Pentyr Café

Pentyr Café at Pentire headland
Pentyr Café at Pentire headland
Pentyr Café at Pentire headland

Pentyr Café is now open (please check for opening times), offering takeaway hot and cold drinks, light snacks and delicious sweet treats. There is a delightful orchard and outdoor, as well as undercover, courtyard seating available for picnics. A beautifully converted barn provides indoor seating with a wood burner for colder days. Or venture out on to the clifftops; there are plenty of grassy spots to sit and enjoy the sea views.

Picnics and play

The orchard at Pentire
Visitors enjoying a walk in the orchard at Pentire
The orchard at Pentire

Just across the road from the main car park at Pentireglaze an accessible orchard, newly restored, is perfect for play and picnics. There is a nest swing here, donated by the Quinnian Trust, and suitable for anyone who can be lifted onto it. Please keep dogs on leads as there are areas of newly planted grass and other seedlings.



The beach at Pentireglaze Haven is a 10-15 minute walk from the main car park along a sloping bridal way. The cove joins the main beach at Polzeath at low tide and is great for rock pooling.

Tide times

It's easy for the tides to take us by surprise so it can be a good idea to check the tide times before you arrive at the beach. Tide times tell us at what time the sea will be nearest the land and furthest away. At high tide the sea is closest to the land and at low tide there is the most beach available.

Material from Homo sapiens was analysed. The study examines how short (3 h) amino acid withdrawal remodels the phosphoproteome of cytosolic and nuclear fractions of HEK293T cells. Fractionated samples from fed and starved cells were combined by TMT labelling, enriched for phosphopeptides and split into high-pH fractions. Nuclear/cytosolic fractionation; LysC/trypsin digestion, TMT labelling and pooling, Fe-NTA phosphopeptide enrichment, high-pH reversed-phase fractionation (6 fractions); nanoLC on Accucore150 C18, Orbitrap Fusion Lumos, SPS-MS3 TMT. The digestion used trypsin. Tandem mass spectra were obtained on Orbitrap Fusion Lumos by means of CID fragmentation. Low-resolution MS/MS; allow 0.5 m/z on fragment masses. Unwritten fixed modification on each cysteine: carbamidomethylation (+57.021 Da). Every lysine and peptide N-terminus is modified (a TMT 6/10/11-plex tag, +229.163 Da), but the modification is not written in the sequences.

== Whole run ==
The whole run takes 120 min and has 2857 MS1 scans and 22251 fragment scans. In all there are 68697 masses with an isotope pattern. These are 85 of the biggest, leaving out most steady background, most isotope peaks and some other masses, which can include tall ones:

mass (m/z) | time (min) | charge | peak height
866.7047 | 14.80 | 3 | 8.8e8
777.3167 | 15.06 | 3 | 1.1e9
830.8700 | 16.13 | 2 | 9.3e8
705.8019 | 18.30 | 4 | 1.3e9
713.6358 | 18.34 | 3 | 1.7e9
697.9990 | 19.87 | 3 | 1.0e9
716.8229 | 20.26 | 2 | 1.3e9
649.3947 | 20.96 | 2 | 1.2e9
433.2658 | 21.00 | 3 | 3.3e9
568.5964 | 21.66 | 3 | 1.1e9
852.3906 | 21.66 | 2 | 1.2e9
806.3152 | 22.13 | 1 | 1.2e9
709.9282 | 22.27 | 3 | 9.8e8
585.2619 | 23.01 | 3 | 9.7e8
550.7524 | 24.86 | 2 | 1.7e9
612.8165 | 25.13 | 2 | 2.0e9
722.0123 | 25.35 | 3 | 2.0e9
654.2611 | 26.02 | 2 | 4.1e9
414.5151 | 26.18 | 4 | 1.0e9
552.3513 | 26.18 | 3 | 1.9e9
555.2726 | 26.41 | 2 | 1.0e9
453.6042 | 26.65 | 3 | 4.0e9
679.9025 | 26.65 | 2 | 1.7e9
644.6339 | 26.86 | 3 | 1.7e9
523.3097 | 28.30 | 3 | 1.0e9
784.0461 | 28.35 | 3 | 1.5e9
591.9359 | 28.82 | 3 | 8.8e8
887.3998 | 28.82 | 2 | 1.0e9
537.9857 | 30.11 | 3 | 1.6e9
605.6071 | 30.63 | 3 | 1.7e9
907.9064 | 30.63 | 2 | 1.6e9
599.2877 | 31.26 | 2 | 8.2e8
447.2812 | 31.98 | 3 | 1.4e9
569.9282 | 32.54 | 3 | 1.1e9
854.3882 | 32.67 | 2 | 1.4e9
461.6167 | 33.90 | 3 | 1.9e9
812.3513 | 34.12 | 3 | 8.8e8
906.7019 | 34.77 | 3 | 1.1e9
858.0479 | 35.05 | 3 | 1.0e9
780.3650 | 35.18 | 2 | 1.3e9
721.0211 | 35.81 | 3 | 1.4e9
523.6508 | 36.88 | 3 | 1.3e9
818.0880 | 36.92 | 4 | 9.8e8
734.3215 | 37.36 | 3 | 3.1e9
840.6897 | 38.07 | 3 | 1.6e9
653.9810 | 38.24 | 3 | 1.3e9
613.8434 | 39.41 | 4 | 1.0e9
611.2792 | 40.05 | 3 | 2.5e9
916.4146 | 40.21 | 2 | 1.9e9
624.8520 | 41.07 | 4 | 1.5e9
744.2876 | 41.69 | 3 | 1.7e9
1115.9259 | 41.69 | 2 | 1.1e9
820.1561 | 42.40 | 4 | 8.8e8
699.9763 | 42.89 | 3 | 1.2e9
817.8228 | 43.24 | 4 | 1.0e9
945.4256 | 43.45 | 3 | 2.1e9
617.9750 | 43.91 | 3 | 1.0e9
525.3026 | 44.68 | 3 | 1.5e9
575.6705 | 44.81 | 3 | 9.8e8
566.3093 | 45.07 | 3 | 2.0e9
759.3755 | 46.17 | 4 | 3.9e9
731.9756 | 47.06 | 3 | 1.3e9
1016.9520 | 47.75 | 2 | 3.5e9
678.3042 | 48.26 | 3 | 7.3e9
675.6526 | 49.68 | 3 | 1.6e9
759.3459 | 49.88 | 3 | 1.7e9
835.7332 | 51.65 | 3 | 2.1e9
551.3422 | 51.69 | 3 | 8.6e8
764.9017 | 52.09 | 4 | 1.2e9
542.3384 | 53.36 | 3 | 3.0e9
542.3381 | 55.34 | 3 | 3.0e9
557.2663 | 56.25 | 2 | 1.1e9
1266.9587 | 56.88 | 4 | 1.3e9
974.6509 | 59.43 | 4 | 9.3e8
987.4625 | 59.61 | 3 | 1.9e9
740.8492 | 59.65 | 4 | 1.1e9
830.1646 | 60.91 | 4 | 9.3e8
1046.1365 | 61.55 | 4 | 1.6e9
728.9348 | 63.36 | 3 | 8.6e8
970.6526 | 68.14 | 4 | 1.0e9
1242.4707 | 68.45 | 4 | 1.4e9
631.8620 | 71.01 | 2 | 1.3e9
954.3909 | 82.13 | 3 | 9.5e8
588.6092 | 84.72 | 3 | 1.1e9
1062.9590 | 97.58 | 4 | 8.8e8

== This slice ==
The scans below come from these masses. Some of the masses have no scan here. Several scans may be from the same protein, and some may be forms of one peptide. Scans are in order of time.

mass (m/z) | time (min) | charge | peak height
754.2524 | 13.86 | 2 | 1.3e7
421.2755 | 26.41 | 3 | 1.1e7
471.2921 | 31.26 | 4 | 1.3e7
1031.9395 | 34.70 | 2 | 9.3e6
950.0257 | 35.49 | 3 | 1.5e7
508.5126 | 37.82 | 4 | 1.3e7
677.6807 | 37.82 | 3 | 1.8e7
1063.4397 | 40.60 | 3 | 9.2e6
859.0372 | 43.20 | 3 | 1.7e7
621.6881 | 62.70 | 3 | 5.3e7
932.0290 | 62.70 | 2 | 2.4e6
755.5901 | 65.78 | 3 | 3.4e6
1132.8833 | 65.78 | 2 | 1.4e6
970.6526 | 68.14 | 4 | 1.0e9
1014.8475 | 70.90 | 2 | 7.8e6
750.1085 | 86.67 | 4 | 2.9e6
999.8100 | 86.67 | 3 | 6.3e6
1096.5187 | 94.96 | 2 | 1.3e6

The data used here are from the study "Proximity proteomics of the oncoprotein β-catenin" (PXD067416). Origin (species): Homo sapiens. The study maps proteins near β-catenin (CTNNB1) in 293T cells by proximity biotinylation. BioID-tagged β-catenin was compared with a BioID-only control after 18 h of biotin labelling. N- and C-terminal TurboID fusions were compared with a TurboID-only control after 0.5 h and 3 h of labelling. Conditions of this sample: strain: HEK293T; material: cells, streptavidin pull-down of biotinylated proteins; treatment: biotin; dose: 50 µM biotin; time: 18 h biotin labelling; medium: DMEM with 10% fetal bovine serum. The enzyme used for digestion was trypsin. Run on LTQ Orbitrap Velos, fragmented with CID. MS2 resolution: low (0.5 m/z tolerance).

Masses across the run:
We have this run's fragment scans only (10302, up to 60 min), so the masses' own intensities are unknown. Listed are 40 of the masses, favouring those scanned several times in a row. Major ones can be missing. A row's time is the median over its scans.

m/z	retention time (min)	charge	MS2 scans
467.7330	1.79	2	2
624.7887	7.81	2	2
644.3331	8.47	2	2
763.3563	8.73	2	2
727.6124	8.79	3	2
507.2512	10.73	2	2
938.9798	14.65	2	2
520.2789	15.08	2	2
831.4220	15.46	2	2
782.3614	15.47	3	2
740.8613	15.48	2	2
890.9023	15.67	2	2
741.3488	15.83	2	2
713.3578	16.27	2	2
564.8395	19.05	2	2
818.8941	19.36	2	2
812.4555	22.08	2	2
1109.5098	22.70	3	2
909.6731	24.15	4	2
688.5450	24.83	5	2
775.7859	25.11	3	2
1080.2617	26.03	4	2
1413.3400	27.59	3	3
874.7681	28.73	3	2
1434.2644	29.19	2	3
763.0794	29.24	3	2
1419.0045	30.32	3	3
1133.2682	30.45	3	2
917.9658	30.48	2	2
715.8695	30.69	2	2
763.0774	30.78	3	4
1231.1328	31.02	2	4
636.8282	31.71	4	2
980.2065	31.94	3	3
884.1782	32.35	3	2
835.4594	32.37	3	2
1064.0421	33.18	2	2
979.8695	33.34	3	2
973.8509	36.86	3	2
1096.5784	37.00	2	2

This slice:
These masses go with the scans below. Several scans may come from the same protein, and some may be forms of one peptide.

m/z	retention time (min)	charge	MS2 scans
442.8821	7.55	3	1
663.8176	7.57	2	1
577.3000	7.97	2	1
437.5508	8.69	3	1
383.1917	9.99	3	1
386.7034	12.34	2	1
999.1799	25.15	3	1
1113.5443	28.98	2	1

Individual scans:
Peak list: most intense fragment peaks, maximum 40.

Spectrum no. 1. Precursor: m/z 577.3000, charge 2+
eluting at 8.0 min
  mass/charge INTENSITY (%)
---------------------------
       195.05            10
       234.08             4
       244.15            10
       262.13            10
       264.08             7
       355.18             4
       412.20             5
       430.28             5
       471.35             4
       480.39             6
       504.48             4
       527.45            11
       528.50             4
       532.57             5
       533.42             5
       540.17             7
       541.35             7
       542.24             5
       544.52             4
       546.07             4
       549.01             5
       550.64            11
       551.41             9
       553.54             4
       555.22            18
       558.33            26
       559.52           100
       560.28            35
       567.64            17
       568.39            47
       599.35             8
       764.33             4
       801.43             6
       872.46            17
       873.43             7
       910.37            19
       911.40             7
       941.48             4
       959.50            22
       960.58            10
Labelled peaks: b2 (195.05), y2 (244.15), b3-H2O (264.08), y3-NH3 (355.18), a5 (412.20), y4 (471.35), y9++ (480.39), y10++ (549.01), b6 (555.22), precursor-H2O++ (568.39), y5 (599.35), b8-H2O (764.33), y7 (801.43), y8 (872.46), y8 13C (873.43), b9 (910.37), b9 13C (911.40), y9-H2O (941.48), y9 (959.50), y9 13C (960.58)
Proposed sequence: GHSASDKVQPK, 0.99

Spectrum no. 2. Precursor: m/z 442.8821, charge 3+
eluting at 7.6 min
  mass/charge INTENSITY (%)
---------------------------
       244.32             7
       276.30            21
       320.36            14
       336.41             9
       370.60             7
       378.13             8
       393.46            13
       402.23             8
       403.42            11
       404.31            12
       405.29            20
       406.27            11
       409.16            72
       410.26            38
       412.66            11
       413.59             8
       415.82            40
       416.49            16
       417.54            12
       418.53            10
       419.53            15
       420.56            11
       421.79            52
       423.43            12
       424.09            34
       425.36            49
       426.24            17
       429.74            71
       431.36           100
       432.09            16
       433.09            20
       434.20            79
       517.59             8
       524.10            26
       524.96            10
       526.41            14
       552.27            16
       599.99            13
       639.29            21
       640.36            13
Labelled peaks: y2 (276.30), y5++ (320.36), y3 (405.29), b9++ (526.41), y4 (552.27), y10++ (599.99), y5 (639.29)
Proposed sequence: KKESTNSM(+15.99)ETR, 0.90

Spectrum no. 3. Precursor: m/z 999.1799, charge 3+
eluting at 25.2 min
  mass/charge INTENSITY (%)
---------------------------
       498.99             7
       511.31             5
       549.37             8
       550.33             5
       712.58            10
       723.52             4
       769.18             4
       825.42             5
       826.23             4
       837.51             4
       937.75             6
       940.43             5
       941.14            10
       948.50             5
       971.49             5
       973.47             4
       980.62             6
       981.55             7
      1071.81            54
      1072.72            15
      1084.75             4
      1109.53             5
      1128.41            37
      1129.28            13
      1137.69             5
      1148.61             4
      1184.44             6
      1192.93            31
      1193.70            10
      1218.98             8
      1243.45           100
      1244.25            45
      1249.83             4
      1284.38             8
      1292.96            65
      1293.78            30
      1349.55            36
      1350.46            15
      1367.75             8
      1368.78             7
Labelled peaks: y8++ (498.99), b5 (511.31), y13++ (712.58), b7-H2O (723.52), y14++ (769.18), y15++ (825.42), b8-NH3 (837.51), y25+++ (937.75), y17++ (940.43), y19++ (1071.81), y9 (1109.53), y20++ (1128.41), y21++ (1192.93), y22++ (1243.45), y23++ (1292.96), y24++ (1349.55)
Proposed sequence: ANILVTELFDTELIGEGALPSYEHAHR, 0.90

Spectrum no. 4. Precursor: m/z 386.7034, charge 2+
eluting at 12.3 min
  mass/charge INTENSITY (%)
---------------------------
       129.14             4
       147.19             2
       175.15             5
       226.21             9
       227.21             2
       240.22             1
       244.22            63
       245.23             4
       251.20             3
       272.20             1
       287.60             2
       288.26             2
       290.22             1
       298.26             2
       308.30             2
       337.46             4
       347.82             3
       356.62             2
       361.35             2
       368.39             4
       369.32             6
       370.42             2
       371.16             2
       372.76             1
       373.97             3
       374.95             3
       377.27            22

Visitor using a Tramper mobility scooter to explore the headland

Tramper hire at Pentire 

Find out how hiring a Tramper at Pentire headland gives improved access to many more visitors. Bookings can be made by emailing

Visiting with your dog

Help us keep Pentire a safe, healthy and enjoyable place for you and your dog, other visitors, wildlife and livestock.

Keep your dog in sight and under control. There are restrictions on Polzeath beach (including Pentireglaze Haven) from 15 May – 30 September, 10am - 6pm.
Don't let your dog chase wildlife or farm animals. Dogs should also be kept on leads in the orchard and around livestock. However, if cattle or other large animals try to approach your dog then it is safer to drop the lead until you are clear of the area.​

Watch out for local notices. There may be restrictions in farmland at sensitive times of year, during the lambing season, or between March and the end of July when ground-nesting birds are on eggs or raising their young.​​